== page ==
If I lived a hundred years ago, I’d be viewing changes with anticipation. I’d have experienced the War Between the States (the Civil War to us); my life might be urban or rural, but there wouldn’t be a suburban choice, really.
If I lived in Ann Arbor, I would be able to ride a street car, an interurban, a train. Daringly, I might get into a car. I could have been really adventurous and learned to ride a bicycle, but odds are I’d know how to drive horses. Maybe a buggy, maybe a dogcart, but horses would have been the most rational motive power in my youth.
I wouldn’t be able to vote. And while such things are possible, it’s unlikely that I’d have attended college. Even with the University of Michigan here, college was not really available to people like me. I’d be fortunate to have finished high school.
I’d spend my summers preparing for winter, and my winters trying to stay warm. Much of my attention might focus on food preservation and food preparation. I’d probably make many of my own clothes, and wouldn’t be concerned about whether the chickens next door make noise: I’d just want some of the eggs. All of this assumes that I’d lived to my current maturity.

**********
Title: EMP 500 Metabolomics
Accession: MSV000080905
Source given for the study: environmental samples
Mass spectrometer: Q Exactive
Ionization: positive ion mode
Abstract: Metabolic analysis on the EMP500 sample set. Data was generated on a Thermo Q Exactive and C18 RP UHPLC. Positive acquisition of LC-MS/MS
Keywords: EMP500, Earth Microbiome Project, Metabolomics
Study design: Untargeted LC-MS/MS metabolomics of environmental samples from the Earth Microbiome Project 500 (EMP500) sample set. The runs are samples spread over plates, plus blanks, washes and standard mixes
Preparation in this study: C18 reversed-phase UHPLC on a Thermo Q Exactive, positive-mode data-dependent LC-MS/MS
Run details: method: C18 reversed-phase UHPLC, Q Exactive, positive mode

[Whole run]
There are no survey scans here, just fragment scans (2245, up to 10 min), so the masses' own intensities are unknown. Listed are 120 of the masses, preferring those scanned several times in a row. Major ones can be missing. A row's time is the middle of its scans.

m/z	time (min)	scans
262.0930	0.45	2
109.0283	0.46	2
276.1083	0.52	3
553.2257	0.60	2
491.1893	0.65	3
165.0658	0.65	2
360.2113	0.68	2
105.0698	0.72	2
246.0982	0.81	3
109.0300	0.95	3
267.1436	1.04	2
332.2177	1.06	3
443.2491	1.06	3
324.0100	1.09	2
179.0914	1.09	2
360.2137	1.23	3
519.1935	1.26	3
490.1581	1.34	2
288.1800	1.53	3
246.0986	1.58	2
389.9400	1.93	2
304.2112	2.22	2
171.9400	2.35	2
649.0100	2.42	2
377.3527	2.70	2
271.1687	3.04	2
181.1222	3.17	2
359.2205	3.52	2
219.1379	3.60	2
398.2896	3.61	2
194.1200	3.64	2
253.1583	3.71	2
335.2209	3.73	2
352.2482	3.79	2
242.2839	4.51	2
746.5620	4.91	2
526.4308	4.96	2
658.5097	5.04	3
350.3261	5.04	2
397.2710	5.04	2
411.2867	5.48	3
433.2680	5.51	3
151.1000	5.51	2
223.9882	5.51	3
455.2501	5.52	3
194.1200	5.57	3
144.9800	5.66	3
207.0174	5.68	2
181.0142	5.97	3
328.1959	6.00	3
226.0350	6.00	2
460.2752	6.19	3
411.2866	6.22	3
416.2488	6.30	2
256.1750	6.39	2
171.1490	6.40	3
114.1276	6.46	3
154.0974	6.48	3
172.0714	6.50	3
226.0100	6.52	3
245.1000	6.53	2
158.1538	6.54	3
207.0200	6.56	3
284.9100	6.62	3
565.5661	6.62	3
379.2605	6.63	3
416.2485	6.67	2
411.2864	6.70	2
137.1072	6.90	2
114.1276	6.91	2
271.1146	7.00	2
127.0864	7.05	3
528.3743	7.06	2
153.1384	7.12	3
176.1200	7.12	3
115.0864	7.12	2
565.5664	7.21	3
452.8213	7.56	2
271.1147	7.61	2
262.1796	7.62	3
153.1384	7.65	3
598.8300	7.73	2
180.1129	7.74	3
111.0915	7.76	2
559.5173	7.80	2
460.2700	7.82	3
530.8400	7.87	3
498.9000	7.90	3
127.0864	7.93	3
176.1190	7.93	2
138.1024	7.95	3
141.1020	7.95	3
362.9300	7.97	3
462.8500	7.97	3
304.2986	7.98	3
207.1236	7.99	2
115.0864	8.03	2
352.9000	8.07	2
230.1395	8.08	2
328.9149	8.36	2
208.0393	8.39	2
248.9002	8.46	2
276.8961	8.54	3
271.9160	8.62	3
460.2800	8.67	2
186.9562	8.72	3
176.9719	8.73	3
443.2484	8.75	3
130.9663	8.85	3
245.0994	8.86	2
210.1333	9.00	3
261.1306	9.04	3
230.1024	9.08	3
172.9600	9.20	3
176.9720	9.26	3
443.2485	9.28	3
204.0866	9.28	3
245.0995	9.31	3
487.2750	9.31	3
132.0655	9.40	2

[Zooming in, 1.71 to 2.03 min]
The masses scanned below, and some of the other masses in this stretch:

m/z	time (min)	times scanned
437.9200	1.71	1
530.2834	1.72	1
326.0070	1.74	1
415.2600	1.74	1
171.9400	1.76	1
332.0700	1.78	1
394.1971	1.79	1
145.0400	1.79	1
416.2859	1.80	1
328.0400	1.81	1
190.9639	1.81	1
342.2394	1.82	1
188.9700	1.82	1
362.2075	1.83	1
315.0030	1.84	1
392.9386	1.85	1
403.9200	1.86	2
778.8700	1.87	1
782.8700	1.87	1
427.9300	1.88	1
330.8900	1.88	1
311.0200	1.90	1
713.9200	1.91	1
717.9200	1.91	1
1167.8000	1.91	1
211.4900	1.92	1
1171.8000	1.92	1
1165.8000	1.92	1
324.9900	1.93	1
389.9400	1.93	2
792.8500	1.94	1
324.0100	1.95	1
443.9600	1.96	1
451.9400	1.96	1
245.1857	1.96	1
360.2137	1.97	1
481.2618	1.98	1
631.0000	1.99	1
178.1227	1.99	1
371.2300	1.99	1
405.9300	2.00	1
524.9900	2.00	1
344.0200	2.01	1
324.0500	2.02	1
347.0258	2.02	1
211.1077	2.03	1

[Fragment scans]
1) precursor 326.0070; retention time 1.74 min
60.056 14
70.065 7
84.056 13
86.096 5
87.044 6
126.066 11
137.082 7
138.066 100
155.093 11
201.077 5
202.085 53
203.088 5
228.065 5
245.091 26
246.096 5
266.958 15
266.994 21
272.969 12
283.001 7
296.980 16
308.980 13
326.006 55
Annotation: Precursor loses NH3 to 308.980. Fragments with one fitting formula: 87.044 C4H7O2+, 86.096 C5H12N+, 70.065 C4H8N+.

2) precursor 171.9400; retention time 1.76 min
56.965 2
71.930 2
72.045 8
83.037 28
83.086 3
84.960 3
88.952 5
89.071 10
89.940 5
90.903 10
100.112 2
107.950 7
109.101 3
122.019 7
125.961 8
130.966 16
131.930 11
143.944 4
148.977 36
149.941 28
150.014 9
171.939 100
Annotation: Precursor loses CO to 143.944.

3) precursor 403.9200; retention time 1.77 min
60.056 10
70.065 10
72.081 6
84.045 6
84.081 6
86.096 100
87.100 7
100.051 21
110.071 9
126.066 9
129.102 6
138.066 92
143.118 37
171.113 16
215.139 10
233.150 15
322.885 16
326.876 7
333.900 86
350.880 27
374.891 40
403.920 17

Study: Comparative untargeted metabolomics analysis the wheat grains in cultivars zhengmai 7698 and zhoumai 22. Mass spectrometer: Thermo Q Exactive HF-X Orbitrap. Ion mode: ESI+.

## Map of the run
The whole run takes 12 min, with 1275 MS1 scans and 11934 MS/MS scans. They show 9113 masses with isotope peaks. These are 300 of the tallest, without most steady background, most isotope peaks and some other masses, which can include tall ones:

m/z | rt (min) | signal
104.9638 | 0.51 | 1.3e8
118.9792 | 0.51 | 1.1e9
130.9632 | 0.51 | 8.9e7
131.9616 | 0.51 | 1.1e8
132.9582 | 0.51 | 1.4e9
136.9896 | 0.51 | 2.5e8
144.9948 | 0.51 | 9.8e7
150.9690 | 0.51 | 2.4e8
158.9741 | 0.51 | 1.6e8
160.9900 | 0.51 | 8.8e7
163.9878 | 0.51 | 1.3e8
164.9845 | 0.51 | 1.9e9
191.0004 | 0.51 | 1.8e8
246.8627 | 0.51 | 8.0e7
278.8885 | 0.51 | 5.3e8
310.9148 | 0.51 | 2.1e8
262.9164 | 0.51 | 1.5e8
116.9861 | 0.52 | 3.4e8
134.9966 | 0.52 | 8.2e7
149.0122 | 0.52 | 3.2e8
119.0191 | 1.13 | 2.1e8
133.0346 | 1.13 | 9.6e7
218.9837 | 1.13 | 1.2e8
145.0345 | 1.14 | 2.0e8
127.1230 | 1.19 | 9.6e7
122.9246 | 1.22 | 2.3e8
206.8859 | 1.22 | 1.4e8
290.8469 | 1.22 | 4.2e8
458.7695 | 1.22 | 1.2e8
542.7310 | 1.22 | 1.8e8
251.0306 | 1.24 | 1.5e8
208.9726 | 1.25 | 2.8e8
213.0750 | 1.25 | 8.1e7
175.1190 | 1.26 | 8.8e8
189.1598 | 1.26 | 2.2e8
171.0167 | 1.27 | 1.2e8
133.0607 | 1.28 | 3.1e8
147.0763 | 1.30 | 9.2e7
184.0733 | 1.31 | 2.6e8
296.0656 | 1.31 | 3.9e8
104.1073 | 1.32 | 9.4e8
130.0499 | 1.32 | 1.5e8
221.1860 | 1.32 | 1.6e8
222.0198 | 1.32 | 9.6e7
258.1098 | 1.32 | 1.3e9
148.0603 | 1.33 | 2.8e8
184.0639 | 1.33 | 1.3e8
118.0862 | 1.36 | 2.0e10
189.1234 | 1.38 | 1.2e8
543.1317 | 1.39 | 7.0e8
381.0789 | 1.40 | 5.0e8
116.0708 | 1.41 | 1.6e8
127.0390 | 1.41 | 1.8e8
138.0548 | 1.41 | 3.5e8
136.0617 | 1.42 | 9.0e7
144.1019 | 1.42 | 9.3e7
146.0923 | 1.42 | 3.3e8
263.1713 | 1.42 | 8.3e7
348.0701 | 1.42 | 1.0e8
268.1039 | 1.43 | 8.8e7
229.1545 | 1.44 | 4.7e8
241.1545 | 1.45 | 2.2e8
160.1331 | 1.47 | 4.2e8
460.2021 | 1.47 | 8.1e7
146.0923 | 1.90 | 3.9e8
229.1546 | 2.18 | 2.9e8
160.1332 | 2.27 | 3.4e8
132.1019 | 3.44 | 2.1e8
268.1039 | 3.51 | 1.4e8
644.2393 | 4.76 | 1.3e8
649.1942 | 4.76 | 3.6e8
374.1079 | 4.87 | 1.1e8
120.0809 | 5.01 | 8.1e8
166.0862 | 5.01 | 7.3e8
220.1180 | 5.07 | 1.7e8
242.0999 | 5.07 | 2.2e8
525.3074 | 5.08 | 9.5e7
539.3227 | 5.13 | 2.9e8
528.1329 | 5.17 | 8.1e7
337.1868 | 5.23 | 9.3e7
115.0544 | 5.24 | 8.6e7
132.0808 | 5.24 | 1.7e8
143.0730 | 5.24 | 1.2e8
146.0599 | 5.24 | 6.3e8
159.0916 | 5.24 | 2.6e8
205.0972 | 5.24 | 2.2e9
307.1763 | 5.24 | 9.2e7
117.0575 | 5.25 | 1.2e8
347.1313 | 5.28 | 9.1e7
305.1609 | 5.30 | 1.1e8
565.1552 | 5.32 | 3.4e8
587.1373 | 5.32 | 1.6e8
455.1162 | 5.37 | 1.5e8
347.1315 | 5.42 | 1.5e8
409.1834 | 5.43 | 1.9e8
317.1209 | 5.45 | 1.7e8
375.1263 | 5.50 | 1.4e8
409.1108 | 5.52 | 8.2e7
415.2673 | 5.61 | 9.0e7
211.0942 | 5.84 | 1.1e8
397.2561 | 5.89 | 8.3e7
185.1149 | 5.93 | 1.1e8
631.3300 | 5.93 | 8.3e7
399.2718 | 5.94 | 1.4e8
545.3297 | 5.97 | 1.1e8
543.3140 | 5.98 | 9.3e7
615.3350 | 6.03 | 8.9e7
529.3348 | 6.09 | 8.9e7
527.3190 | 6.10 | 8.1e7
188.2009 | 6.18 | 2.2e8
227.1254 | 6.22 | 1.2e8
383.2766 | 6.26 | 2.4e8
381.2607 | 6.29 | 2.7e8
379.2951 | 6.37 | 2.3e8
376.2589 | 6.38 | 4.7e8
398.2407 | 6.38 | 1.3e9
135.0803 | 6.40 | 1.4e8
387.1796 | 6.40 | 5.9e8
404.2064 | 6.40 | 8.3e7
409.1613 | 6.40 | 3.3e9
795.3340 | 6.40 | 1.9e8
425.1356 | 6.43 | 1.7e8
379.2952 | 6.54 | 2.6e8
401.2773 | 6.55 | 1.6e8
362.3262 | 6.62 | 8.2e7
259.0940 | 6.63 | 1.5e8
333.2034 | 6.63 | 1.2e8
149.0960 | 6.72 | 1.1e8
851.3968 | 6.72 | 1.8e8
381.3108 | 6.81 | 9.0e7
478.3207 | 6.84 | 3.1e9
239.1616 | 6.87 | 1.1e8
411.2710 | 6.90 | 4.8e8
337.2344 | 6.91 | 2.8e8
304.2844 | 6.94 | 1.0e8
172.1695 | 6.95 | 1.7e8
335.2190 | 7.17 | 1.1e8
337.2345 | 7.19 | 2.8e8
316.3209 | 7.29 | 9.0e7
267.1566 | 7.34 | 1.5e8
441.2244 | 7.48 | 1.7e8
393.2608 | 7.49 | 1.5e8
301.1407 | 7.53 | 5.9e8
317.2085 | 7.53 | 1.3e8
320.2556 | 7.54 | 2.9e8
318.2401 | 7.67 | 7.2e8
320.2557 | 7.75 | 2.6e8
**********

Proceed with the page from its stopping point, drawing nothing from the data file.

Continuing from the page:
I wouldn’t know about the upcoming War to End All Wars (World War I) but I’d read about the news from Europe. I wouldn’t anticipate the influenza epidemic of 1918, but I’d have survived pneumonia, child birth, food poisoning, blood poisoning, and other illnesses. That’s assuming I survived past 60.
Thinking about the changes I’d have seen from the early years of Ann Arbor to 1912 makes me think about the changes I’ve seen since I moved to Ann Arbor almost 40 years ago.
I’m still struggling to think of houses as ‘older’ if they were built in 1990. To me, an older house was built in the 1930s, and my house is really old, since it was built about 100 years before that.